Zum Konzert am 11. Juni 1972 in Aldeburgh


     The Times, London, 13. Juni 1972     

Schumann’s Faust

Aldeburgh Festival


Schumann never heard his Scénes from Faust complete, nor in all probability had most of the rest of us until Sunday afternoon at the Maltings. So all gratitude to Benjamin Britten for this only slightly cut, star-studded revival. This, surely is what a Festival is for.

Goethe’s word entralled Schumann from adolescence to death. Abandoning the idea of an opera, he eventually in 1844 succumbed to the "sublime poetry" of Goethe’s closing scene for quasi-oratorio setting (now known as Schumann’s part three). Rekindled by Goethe centenary performances in 1849, he went on to select earlier scenes associated with Gretchen (part one) and Faust himself nearing death (part two) before eventually adding the overture only a year before his own total breakdown. The change of style between the earlier and later music is remarkable. But after Sunday’s unflagging performance, it will never be quite so easy again to write off the later sections as a product of declining health and powers.

Without doubt the earlier part three flows more easily within the symmetrical phrase-lengths that were the younger Schumann’s natural outlet. At this period, too, his orchestration was infinitely less cluttered. This music has an appealing lyrical freshness and immediacy. Once or twice it is even a little bland. And is the allegro ending of the final Chorus Mysticus just a bit too much of an establishment gesture? In retrospect it is certainly easy to understand why many people found that the music made this more recondite part of the poem intelligible to them for the first time, as Schumann proudly claimed to a friend.

The interesting discovery about the later sections was what living in Dresden alongside Wagner did to Schumann. Here, he deliberately essays a more exploratory, dramatic style, often with continuous as opposed to metrical solo melody. Inspiration grows less steadily: the orchestration (even when slightly modified by Britten) is dangerously sick. But with one advantageous cut in number four and singing and playing of exceptional vividness, the high spots were all-conquering. Even the weaker patches, in their questing uncertainty, in some strange way seemed to emerge on a more contemporary wavelength than some of the more comfortable Schumann.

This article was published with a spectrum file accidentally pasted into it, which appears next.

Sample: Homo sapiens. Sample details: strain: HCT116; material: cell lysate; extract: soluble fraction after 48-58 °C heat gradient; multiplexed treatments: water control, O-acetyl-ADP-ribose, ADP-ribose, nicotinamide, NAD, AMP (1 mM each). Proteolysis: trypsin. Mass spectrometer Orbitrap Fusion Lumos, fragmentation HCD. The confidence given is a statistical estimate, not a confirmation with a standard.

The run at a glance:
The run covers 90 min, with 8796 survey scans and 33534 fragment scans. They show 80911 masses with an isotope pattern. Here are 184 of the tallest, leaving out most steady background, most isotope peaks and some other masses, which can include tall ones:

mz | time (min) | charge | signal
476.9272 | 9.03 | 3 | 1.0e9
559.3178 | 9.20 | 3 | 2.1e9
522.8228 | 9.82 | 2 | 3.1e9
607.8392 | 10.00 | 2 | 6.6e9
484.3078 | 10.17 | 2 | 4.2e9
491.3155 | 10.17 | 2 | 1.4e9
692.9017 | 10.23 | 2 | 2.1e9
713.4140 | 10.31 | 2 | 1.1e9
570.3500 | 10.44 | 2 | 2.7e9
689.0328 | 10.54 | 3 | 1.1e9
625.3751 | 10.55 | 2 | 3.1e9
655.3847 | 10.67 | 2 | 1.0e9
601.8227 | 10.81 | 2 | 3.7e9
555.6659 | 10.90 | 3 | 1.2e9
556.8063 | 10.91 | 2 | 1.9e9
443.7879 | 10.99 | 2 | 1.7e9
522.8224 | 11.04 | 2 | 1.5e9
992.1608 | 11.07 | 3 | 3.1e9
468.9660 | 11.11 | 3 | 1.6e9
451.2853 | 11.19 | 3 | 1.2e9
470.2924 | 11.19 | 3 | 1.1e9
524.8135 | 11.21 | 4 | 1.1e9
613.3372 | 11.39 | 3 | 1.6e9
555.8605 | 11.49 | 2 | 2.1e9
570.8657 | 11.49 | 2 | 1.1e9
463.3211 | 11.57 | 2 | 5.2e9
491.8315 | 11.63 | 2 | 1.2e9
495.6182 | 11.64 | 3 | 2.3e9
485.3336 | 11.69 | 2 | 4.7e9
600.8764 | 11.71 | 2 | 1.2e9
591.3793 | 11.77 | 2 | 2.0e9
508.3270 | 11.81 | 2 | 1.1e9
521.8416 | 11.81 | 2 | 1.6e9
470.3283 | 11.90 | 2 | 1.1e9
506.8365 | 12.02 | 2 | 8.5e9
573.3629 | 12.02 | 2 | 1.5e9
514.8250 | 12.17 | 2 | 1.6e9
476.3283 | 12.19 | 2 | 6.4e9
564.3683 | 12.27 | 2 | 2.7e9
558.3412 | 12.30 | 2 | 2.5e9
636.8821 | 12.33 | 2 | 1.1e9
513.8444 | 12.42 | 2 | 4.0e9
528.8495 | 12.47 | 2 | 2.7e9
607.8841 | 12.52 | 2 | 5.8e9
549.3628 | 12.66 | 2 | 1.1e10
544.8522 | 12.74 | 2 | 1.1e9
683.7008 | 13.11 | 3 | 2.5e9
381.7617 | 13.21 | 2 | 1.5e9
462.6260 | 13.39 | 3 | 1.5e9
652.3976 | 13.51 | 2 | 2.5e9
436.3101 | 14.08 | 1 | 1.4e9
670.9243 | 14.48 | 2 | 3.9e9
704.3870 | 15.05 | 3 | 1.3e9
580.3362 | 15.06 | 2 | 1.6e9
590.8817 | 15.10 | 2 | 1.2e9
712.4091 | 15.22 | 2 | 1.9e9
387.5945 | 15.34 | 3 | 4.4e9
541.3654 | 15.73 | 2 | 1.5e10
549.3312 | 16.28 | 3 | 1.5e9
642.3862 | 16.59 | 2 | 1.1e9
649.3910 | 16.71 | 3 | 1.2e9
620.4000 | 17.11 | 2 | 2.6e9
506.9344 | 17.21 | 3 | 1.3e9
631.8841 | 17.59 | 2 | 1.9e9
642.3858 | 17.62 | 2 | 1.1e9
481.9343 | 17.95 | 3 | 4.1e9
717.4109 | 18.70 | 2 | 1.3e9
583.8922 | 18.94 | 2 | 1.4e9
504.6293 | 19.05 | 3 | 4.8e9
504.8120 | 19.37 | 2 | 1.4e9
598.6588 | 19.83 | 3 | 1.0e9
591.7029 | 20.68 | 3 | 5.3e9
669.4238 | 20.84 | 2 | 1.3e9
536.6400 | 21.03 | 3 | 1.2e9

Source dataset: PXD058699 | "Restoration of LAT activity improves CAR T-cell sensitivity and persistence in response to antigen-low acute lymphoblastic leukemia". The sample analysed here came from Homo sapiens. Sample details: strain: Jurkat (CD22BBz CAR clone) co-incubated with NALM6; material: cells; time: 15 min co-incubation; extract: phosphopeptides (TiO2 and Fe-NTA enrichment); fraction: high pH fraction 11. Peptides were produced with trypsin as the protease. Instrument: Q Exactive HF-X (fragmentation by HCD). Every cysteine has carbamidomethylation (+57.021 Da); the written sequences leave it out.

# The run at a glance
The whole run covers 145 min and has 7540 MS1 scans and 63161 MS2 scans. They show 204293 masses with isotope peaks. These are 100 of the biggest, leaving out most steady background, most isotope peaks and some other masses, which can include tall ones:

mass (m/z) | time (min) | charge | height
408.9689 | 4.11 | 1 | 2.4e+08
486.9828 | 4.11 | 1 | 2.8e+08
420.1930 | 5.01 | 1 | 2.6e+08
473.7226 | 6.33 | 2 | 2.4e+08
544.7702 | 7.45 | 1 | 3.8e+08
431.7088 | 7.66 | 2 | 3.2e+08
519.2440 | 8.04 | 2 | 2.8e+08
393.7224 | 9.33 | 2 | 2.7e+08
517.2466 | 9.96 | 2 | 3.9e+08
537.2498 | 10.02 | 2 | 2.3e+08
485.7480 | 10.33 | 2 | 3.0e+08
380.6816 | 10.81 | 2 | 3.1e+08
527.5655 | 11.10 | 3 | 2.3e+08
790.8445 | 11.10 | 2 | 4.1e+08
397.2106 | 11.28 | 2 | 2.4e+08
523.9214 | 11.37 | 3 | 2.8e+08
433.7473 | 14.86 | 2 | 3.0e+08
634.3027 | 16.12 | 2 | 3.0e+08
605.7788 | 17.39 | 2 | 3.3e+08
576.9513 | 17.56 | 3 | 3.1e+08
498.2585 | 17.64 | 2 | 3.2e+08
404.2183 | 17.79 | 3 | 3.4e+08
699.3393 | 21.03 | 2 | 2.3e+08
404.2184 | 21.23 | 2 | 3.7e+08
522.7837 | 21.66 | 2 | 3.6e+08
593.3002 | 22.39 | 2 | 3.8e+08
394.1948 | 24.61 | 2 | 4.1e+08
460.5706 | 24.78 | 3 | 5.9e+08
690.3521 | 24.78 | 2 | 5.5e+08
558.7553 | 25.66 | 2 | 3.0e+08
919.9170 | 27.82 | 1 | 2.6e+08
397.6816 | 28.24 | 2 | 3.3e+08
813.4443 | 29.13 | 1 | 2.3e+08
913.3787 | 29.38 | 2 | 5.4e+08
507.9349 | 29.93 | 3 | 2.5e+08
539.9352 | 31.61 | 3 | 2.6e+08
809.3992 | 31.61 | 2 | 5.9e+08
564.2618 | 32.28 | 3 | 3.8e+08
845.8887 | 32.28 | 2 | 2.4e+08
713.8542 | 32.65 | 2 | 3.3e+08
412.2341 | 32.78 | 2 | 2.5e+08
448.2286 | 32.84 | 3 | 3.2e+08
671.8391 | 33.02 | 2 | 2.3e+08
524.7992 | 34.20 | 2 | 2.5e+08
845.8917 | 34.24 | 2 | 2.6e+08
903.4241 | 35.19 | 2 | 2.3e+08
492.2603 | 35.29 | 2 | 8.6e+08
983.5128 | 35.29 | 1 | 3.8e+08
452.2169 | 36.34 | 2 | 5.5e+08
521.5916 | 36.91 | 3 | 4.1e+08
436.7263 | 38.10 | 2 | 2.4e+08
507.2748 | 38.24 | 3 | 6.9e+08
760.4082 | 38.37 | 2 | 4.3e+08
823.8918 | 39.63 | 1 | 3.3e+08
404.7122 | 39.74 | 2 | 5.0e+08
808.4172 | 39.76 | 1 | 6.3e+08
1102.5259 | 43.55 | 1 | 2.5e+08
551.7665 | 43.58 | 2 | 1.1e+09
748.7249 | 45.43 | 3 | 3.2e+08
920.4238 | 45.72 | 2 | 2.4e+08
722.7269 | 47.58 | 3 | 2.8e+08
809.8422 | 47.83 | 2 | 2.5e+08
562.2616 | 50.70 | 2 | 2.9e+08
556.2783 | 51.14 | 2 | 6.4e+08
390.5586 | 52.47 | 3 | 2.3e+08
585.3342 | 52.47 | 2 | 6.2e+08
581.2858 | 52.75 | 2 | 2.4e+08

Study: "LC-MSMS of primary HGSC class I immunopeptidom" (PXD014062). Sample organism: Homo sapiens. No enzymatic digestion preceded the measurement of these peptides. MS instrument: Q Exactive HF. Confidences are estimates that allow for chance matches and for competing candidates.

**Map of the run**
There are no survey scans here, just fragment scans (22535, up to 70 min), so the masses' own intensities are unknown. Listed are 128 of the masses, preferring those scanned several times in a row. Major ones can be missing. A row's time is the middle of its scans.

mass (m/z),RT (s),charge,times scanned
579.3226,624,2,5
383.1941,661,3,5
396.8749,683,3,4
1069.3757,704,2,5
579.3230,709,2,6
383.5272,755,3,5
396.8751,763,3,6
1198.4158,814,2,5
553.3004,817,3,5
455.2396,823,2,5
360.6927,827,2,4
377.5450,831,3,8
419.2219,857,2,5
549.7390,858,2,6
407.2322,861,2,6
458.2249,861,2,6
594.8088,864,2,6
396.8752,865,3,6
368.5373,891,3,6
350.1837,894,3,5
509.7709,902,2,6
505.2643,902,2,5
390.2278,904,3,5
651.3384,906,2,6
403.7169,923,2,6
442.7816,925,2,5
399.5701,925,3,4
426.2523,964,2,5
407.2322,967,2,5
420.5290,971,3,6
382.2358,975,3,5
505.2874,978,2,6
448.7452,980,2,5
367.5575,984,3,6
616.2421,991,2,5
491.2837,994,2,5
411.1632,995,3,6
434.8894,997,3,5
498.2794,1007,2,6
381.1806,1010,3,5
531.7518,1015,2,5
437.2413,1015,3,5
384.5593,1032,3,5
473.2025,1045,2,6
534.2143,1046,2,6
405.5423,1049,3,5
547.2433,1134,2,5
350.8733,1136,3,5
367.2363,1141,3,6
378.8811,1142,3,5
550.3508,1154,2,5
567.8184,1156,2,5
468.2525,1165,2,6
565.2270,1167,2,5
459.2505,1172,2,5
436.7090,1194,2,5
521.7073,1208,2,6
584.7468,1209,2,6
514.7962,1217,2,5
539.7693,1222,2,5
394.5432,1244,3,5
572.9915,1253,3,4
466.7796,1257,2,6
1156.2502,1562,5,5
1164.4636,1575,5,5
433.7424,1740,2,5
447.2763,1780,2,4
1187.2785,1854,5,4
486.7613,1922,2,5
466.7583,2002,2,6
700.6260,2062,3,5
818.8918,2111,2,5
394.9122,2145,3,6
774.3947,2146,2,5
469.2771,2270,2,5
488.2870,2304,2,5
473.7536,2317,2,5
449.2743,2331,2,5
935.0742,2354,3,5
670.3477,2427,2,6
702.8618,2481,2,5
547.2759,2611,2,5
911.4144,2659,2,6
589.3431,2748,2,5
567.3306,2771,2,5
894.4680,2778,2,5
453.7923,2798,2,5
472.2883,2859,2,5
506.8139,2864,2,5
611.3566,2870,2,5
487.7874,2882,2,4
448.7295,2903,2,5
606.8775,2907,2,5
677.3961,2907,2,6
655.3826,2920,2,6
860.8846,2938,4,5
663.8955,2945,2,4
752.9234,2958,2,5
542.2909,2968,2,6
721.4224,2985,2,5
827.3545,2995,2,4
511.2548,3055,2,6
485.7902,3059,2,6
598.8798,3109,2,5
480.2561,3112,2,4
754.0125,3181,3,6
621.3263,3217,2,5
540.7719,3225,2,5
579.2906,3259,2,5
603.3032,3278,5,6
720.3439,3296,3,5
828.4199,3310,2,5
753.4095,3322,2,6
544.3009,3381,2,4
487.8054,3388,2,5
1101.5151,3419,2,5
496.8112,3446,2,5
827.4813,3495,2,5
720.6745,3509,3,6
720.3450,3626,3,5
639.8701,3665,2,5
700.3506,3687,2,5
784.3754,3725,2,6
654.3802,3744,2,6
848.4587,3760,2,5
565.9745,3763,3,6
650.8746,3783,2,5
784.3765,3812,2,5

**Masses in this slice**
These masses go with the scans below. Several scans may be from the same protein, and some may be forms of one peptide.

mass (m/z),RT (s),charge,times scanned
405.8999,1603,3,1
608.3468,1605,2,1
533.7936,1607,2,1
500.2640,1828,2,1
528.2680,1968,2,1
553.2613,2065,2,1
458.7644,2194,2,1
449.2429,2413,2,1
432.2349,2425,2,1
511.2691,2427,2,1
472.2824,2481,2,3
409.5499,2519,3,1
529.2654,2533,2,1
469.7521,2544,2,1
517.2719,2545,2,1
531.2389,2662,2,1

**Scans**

Warm, bass-boosting Maltings acoustics, coupled with thick scoring, often militated against balance in parts one and two. But Fischer-Dieskau (Faust) and Heather Harper (Gretchen) still managed to convey all the charm of the first temptation scene in the garden. Gretchen before the Mater Dolorosa was also touchingly done. Mr. Fischer-Dieskau was as much inside Faust’s skin as if he had been on the stage, sometimes even sacrificing musical beauty in the interests of truth (in this respect the Wandsworth School Choir emulated him). With Michael Rippon as a devilish Mephistopheles and a quartet of hags sounding more like Valkyries at the ready, he kept us on tenterhooks even throughout danger spots in the Midnight and Death scenes. Benjamin Britten helped to make Faust’s grandiloquent B major vision (after blinding by a wierdly sinister Jennifer Vyvyan) a great climax similarly his moment of death. It was a splendid idea to cut part of number four (Sunrise) in the interest of Aeriel (a mellifluous Peter Pears) and the ingratiating orchestral part (ECO) here.

Cuts in part three involved a bit of stitching from Britten, but were mostly in a good cause, and did not too noticeably disrupt this section’s continuity. Soloists and chorus alike (Aldeburgh Festival Singers) cleverly changed their tone and style into something much less vigorous, much more evocative of anchorites, penitents, blessed boys and angels. Mr. Britten gave us the original Chorus Mysticus (Schumann is said to have preferred his revised ending). An even slower, softer start might have made it more mystical. But climaxes were roof-raising.

Joan Chissell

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